To be able to communicate a type of failure to an external system, it expects a fixed value per type of failure. Sometimes it is necessary to provide a specification, such as a day / low / off-peak rate. Without a specification, it is questionable whether the external system understands what is meant. The tooling has created the so-called 'enrichments' for this purpose. When you go to the entity you will see a list of synonyms:

From the enrichment you add a new variable and give these fixed values, then you can link the synonyms to these values:

When the AI now detects a certain synonym, the entity problem type will automatically be supplemented with the variable id and the value 0501 or 0502. In this way, it becomes clear which problem type is meant in concrete terms.

Building a conversation flow

A conversation flow is an elaborated schematic that allows the chatbot to automatically execute the right flow in a conversation. Here we work with so-called skills. In the example above, I have defined the following skills.

The skill greeting and say-thanks work in the same way as the fallback but there is an intention attached to this. This can be seen on the tab triggers. Next you will see the message that will be returned in the actions tab.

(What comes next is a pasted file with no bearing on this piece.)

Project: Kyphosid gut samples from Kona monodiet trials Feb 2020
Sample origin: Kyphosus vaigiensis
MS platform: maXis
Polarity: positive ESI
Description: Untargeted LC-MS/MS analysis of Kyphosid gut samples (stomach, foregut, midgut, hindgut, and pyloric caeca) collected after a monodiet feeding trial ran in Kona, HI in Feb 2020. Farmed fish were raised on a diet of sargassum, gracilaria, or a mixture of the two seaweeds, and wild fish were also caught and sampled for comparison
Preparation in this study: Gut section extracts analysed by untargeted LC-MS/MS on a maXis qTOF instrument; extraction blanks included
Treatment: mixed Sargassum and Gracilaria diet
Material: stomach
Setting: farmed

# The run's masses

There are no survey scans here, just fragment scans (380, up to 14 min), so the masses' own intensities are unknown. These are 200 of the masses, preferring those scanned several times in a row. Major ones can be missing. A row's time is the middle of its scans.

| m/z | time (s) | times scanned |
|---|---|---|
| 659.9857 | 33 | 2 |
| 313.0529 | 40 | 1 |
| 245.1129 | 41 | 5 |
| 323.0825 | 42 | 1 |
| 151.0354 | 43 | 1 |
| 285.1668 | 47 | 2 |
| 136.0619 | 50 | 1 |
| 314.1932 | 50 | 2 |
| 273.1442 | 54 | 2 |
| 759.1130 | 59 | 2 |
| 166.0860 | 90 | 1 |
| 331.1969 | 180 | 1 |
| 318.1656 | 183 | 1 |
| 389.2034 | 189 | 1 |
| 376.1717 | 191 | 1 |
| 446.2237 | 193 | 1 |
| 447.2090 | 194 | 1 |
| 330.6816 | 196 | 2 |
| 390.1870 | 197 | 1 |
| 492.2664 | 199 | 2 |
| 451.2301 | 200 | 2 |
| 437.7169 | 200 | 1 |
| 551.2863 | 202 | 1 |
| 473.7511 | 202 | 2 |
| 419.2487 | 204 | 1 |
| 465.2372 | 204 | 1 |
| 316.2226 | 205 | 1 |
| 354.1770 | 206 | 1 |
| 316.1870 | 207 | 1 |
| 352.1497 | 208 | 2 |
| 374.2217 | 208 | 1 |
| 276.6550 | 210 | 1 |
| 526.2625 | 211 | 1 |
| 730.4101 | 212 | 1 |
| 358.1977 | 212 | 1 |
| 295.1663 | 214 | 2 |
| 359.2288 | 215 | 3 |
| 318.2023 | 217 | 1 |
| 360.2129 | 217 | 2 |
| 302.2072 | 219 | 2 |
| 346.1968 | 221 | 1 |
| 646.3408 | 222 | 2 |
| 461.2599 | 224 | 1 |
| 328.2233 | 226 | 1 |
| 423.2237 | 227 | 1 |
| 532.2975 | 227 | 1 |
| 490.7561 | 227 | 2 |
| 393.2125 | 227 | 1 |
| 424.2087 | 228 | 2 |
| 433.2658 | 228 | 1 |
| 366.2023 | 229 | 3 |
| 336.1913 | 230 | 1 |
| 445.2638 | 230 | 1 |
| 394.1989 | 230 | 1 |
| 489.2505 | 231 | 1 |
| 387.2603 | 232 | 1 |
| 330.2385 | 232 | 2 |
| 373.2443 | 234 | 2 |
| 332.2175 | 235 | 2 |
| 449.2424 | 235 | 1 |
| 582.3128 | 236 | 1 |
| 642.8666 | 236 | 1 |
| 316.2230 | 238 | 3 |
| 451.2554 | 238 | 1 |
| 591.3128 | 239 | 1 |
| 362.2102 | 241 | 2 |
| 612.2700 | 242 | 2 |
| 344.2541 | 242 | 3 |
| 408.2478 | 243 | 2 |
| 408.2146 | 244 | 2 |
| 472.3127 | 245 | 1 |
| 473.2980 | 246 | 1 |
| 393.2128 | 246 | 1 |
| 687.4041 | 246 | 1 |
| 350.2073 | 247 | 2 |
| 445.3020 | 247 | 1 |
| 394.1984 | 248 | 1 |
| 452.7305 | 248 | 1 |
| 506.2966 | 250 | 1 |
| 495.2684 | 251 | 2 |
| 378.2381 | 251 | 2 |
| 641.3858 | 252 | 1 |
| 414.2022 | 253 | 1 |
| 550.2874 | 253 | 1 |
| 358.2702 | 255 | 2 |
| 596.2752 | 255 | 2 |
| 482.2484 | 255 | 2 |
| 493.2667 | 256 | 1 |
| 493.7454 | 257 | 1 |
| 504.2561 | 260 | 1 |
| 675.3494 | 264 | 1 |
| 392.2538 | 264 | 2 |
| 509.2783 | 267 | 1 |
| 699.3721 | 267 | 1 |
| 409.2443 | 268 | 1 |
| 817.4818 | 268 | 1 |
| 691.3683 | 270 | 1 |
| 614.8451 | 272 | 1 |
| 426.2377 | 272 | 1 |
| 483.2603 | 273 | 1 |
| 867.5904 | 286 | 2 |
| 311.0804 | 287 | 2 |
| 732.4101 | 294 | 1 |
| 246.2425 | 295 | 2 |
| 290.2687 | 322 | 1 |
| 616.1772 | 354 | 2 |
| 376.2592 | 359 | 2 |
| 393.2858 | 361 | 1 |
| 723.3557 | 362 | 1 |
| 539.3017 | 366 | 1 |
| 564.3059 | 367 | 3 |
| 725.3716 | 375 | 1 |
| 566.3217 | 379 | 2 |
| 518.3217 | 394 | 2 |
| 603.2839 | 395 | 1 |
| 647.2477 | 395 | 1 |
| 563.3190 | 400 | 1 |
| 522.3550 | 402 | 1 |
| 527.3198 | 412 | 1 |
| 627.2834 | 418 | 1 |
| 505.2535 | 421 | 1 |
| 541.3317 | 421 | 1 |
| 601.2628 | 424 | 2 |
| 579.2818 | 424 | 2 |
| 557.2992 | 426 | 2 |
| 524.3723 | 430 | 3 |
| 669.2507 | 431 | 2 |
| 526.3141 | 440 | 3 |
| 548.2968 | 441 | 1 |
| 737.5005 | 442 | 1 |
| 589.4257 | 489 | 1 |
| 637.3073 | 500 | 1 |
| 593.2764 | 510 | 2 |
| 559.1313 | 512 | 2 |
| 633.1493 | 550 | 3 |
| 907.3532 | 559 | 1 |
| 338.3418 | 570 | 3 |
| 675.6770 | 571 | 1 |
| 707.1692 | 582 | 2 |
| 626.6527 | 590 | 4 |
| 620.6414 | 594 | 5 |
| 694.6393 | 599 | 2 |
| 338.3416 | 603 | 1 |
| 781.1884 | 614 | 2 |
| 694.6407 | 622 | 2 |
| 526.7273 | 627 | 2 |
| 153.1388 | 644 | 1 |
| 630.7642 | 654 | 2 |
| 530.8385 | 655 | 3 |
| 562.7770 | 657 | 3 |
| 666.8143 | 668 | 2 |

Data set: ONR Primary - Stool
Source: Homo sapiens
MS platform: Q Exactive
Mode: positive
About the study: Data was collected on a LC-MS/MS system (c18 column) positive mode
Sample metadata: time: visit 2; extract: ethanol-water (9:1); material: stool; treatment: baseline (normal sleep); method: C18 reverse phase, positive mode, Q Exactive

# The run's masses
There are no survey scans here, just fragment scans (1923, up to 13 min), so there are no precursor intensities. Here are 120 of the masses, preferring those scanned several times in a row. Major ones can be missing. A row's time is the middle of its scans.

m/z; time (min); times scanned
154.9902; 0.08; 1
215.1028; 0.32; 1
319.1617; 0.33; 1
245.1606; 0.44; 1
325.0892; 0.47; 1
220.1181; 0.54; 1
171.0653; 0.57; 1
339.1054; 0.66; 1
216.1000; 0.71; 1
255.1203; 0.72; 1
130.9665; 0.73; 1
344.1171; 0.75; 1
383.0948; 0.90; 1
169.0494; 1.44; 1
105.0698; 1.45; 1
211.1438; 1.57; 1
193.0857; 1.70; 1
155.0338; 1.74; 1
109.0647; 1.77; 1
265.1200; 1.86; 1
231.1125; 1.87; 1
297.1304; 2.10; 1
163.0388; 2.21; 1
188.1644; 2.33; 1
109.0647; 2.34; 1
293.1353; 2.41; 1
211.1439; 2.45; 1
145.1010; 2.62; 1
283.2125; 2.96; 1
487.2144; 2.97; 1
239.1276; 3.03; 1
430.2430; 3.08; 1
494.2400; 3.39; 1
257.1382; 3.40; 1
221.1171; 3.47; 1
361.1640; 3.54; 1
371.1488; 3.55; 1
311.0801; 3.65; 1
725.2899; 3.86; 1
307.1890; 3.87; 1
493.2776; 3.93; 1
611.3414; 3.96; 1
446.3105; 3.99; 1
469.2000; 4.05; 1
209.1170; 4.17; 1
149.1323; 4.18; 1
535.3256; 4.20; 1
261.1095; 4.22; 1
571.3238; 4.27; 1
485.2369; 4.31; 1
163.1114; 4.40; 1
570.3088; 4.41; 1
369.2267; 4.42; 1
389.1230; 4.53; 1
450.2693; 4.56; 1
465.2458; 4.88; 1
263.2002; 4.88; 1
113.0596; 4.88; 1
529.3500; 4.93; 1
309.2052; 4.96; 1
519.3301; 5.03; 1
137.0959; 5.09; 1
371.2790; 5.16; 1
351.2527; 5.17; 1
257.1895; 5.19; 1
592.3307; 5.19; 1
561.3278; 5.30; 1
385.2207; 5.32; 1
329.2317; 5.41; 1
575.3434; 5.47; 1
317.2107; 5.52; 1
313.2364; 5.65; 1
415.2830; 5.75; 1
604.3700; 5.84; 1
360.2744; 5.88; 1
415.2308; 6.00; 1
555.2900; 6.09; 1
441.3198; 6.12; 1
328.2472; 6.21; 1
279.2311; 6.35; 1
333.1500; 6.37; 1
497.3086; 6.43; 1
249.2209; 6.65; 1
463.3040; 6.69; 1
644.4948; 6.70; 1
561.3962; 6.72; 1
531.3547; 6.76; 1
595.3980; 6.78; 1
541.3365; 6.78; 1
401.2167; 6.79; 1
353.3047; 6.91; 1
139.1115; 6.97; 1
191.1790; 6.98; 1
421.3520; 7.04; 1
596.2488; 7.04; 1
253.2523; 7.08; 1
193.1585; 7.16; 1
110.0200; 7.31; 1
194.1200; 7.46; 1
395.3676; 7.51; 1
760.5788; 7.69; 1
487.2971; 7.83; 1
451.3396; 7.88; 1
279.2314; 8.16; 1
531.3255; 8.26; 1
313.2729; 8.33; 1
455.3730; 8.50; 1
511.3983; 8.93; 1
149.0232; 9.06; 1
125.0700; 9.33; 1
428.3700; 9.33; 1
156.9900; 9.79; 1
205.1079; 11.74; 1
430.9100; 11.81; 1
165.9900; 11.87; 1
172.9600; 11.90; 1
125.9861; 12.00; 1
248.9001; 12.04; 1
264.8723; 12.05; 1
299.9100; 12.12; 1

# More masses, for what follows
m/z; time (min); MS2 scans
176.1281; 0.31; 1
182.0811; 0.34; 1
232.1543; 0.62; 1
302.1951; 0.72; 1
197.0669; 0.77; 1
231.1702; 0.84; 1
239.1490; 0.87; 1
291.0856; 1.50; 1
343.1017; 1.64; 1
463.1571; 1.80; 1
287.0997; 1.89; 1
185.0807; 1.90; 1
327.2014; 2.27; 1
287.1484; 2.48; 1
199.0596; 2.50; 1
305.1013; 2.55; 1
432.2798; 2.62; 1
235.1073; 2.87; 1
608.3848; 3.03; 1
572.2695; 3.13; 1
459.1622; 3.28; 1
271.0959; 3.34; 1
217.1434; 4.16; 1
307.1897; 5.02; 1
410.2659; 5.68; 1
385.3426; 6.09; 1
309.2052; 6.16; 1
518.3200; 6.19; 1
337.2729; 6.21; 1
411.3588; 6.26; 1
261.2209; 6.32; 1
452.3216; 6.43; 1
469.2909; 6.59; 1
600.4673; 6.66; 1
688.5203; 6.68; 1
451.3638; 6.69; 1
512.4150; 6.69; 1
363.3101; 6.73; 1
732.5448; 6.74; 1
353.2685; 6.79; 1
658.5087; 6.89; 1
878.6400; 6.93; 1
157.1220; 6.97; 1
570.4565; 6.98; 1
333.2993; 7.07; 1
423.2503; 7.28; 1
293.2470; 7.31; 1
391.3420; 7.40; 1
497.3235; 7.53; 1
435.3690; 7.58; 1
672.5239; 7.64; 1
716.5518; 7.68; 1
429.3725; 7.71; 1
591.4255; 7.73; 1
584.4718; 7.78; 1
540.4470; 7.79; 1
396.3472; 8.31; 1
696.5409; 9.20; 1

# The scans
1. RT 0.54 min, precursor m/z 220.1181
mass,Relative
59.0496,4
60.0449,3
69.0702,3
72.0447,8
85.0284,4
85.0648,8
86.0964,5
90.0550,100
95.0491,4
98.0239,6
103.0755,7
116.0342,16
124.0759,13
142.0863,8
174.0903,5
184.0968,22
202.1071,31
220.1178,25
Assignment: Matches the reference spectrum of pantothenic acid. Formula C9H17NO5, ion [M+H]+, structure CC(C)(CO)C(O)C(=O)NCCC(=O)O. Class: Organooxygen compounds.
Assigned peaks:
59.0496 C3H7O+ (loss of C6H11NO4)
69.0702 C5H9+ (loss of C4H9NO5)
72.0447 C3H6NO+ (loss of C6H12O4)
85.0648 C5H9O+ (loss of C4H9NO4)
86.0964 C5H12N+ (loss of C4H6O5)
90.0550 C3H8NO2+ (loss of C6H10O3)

In the skills discover and address it becomes interesting. This includes the business logic for this fault bot. When we look at the skill discover we see the following on the requirements tab:

Here we see that it is tested whether the entity problem type is there, if not the question from the 1st scenario is shown.

The entity address is an entity that is not determined by the bot but is returned by an api call, more about this when calling an external API. This entity is therefore initially never known and will always be the missing route. In this route I make a redirect to the address skill.

This skill will determine the zip code and house number and then makes an API call to an external address database.

Above you see again the consideration whether the entities zipcode and house number are automatically determined, if not a question is asked to enter them. After that we come again to the entity address, which is still empty, where the API call is made.

Now that these 3 entities are filled, all requirements of this skill are met. After this the actions are executed.

In this case you'll see that a message is shown and a redirect back to the discover skill is done. There, after this API call, all requirements have been met and the API call will be made to the planning system and a reset of the chatbuffer will be done.